Loud Noises

May 15, 2015 | Dian Chaaban


The NFL took deflate-gate very seriously on Monday, announcing that New England Patriots' quarterback Tom Brady has been suspended for 4 games for his role in the matter. In addition, the Patriots have been fined a shiny $1 million and will lose their first-round draft pick in 2016 and a fourth round pick in 2017 for using illegally inflated footballs in the AFC championship game - unheard of punishment in the matter of deflated footballs.


The entire debacle is being regarded as one of the most exaggerated episodes in the history of sports because of the very notion that other quarterbacks are known for doctoring footballs (which apparently they all do) and this one just happened to get caught - so, was it really that bad? Furthermore, suspending one of one of the greatest players of all time when there are so many other ways to “cheat” brings up the contentious subject of who is getting away with what… causing a lot of noise on the subject.


The recent spike in global bond yields has investors debating whether the rise has been due to technical factors, or if bond investors are beginning to buy into the global economy ‘reflationary’ theme. Referring to an interesting commentary put forth by my US Fixed Income Strategies group today, we believe that the current activity is more noise than fundamental and as a result, we see little reason to view this as the start of a new trend. The current trend (which is characterized by a stronger dollar, a flatter yield curve, slow global growth, and low inflationary pressures) is likely to remain in place, which suggests that from an investing perspective, all of this noise has created an ideal opportunity for investors to capitalize on unexpectedly steep yield curves.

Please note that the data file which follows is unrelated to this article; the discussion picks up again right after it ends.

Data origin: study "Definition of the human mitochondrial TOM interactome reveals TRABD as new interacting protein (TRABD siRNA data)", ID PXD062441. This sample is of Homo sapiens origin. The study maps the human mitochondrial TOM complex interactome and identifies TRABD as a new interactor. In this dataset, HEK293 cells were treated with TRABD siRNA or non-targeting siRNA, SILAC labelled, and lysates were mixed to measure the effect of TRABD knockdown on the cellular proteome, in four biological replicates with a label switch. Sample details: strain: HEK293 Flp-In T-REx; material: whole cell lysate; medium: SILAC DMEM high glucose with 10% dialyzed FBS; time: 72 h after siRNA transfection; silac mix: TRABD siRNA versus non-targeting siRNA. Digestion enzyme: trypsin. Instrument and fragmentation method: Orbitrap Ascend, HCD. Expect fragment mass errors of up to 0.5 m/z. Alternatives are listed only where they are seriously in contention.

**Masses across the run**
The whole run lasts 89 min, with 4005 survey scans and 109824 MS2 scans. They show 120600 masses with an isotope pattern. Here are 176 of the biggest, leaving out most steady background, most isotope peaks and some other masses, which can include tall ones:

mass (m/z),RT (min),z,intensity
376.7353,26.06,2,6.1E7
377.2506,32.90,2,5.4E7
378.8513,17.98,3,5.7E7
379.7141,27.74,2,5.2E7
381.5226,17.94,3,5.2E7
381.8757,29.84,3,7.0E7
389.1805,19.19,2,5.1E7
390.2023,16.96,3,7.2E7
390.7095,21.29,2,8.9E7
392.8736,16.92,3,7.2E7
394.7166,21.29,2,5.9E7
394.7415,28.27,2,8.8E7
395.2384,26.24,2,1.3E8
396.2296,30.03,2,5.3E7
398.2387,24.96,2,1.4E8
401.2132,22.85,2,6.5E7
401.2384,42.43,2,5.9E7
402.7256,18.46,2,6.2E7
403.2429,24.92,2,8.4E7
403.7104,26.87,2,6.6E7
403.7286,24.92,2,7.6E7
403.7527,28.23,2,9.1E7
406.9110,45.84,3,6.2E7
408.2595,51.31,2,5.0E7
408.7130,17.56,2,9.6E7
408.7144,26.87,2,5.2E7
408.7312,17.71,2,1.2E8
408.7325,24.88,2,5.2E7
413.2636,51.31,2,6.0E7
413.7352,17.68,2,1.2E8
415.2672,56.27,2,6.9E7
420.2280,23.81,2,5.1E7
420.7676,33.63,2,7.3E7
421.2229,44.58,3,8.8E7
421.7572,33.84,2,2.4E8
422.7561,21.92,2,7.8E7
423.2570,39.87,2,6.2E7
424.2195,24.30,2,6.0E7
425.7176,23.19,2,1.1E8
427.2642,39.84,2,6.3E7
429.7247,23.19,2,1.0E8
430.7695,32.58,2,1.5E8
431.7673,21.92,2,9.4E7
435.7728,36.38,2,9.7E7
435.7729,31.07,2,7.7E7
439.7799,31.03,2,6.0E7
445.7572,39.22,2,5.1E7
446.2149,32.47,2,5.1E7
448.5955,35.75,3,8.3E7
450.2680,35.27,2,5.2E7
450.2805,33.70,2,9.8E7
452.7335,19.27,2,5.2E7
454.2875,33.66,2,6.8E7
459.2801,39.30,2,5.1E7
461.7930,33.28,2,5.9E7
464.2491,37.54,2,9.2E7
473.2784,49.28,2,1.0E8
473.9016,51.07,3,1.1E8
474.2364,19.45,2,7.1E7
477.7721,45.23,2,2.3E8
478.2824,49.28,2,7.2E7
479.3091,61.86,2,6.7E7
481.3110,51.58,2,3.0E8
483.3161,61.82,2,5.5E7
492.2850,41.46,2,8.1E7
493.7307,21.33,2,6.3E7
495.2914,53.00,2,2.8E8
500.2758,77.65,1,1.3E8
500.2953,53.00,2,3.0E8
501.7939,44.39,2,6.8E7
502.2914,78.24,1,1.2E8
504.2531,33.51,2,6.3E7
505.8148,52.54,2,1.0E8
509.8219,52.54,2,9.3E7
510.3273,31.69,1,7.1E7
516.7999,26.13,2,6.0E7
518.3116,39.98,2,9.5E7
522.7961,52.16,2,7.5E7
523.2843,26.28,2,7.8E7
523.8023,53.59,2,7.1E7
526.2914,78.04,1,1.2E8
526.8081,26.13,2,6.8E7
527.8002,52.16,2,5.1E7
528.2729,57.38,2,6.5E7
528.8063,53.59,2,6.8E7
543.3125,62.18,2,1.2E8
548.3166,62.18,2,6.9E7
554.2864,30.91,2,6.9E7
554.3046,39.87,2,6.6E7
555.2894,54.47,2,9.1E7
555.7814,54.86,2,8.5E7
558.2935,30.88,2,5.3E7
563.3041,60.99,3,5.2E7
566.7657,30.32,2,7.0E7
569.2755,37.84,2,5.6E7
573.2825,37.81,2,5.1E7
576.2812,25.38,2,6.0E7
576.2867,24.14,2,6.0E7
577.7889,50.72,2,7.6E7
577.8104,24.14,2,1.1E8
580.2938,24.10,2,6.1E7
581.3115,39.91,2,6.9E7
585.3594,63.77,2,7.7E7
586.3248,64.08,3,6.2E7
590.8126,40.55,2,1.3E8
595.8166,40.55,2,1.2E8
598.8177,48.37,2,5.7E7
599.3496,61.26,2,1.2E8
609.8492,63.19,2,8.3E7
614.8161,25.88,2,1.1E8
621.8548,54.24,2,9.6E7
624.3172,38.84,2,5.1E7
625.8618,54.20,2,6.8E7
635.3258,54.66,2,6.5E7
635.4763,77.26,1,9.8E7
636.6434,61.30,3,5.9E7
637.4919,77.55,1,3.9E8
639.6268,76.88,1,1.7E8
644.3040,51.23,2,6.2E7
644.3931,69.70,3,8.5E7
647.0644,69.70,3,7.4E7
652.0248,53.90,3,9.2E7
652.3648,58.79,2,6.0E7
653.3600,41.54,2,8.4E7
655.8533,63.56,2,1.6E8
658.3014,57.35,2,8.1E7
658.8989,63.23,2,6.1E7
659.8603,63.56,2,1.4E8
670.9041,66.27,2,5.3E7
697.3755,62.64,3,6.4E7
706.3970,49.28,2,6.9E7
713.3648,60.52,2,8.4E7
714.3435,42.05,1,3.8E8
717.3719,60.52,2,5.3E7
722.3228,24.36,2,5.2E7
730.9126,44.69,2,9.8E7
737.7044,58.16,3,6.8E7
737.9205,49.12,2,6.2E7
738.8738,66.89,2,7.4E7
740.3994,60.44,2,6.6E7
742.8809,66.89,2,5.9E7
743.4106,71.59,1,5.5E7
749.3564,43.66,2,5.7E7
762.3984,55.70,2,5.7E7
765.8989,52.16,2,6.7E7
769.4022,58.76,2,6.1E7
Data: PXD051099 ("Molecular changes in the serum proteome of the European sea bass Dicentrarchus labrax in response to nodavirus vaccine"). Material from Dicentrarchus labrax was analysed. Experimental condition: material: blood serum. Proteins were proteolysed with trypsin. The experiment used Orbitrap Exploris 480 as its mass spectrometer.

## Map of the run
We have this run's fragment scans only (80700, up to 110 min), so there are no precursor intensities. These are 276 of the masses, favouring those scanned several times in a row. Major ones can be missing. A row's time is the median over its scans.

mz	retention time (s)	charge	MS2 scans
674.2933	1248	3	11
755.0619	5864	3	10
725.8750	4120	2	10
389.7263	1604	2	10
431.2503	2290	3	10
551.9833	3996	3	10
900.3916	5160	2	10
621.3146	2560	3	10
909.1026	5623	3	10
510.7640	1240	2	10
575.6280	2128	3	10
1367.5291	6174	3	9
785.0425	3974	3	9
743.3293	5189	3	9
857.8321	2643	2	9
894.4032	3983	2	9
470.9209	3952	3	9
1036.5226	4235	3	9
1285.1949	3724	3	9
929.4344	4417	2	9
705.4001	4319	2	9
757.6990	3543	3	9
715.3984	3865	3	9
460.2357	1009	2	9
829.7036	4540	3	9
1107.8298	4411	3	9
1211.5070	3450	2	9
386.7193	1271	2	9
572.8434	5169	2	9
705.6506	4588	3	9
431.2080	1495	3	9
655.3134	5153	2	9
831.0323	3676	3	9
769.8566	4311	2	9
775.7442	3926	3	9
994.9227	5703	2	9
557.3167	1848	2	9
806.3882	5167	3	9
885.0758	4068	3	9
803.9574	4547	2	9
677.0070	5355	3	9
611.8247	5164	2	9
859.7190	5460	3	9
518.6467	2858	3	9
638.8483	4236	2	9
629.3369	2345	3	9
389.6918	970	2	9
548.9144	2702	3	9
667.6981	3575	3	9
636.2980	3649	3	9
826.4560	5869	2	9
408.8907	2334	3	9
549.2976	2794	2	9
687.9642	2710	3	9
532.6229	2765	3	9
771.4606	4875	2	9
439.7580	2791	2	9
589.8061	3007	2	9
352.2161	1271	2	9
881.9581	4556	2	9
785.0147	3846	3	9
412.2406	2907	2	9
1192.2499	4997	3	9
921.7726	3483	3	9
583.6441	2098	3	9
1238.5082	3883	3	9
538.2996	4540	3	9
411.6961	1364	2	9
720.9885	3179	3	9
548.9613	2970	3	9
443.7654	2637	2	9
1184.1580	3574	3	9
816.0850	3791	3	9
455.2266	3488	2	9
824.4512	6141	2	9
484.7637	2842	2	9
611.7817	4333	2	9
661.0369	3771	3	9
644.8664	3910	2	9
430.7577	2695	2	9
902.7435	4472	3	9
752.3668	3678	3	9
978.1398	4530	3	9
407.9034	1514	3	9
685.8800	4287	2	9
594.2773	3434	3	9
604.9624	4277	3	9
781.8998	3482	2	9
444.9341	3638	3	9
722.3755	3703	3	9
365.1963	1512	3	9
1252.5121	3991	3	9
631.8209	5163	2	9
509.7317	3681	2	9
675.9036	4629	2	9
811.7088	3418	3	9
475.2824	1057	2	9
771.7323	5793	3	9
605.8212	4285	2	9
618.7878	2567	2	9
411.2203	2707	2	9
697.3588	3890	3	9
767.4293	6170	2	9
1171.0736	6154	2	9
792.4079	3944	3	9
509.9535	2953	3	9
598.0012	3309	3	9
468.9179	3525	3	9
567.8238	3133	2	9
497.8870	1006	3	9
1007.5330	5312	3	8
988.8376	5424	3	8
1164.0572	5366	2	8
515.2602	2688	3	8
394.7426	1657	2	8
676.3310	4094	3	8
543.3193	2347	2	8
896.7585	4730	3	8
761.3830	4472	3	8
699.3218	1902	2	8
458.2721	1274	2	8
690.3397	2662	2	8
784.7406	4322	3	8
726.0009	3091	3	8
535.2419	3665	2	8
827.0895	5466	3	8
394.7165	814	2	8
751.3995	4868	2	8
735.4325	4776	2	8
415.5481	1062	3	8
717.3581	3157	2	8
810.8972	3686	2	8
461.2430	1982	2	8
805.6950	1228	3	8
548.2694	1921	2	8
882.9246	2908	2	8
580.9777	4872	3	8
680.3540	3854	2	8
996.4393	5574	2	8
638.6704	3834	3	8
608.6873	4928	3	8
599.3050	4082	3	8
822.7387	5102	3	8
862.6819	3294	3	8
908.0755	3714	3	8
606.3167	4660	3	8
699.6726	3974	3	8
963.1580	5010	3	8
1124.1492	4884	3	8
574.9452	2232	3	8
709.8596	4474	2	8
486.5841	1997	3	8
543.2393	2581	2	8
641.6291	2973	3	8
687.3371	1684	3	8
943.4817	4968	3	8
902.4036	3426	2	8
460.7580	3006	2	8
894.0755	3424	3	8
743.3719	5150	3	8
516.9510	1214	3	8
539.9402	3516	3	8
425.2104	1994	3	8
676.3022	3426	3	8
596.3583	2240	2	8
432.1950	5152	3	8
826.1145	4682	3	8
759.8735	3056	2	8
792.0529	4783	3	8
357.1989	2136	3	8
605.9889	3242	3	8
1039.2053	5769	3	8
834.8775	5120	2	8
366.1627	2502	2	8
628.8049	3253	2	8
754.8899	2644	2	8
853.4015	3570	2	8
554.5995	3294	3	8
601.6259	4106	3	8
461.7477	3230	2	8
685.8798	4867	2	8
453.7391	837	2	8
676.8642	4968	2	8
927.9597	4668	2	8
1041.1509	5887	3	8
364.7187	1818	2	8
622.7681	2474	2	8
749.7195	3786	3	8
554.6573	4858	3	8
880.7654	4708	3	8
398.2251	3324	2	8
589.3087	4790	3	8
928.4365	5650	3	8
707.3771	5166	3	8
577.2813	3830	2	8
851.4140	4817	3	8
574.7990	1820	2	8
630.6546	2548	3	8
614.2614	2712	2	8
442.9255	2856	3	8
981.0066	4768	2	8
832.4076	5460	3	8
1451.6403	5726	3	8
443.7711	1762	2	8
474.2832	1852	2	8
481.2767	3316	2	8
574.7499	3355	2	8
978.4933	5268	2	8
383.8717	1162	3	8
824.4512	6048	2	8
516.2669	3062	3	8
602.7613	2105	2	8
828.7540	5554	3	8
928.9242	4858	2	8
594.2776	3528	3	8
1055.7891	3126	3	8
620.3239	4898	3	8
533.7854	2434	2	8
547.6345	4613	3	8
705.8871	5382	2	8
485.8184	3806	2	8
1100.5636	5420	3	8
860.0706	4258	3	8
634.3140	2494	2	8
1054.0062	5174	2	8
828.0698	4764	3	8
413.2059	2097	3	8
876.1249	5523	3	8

Now, there is rarely ever any one singular factor to place the blame for any major market move but some themes to consider are:


The German Bund – The rise in the German 10Y Bund yield explains nearly all of the recent selloff in global sovereign bonds, but there is plenty of debate over whether it is purely technical (i.e. unsustainable) or if there are perhaps some fundamental factors.
US Weakness – Delayed fed expectations leading to a lower dollar, higher oil prices and higher inflation.
Bond Supply Glut & Low Liquidity – All of the sharp moves in the bond market are being exacerbated by increased bond supply for it to digest and generally low levels of liquidity. Selling in the German Bund likely hasn’t yet been matched by those wishing to buy (until some clarity returns to the market) and in the US, the bond supply glut has largely come from the corporate bond market as companies are not only gearing up issuance following the post-earnings blackout period, but are likely trying to issue ahead of any change in Fed policy and volatility surrounding that. Issuance so far this year is running at the fastest pace in years, and is one additional technical factor that has contributed to higher yields in May.


So while the Patriots are taking a medium term hit, they will recover, as strong teams do – much of the same can be said for the bond investor during this selloff. We don’t see this as the start of a bear market in bonds (as some headlines have proclaimed), but rather market noise and simple volatility that we would generally expected ahead of Fed policy changes.


Enjoy the long weekend!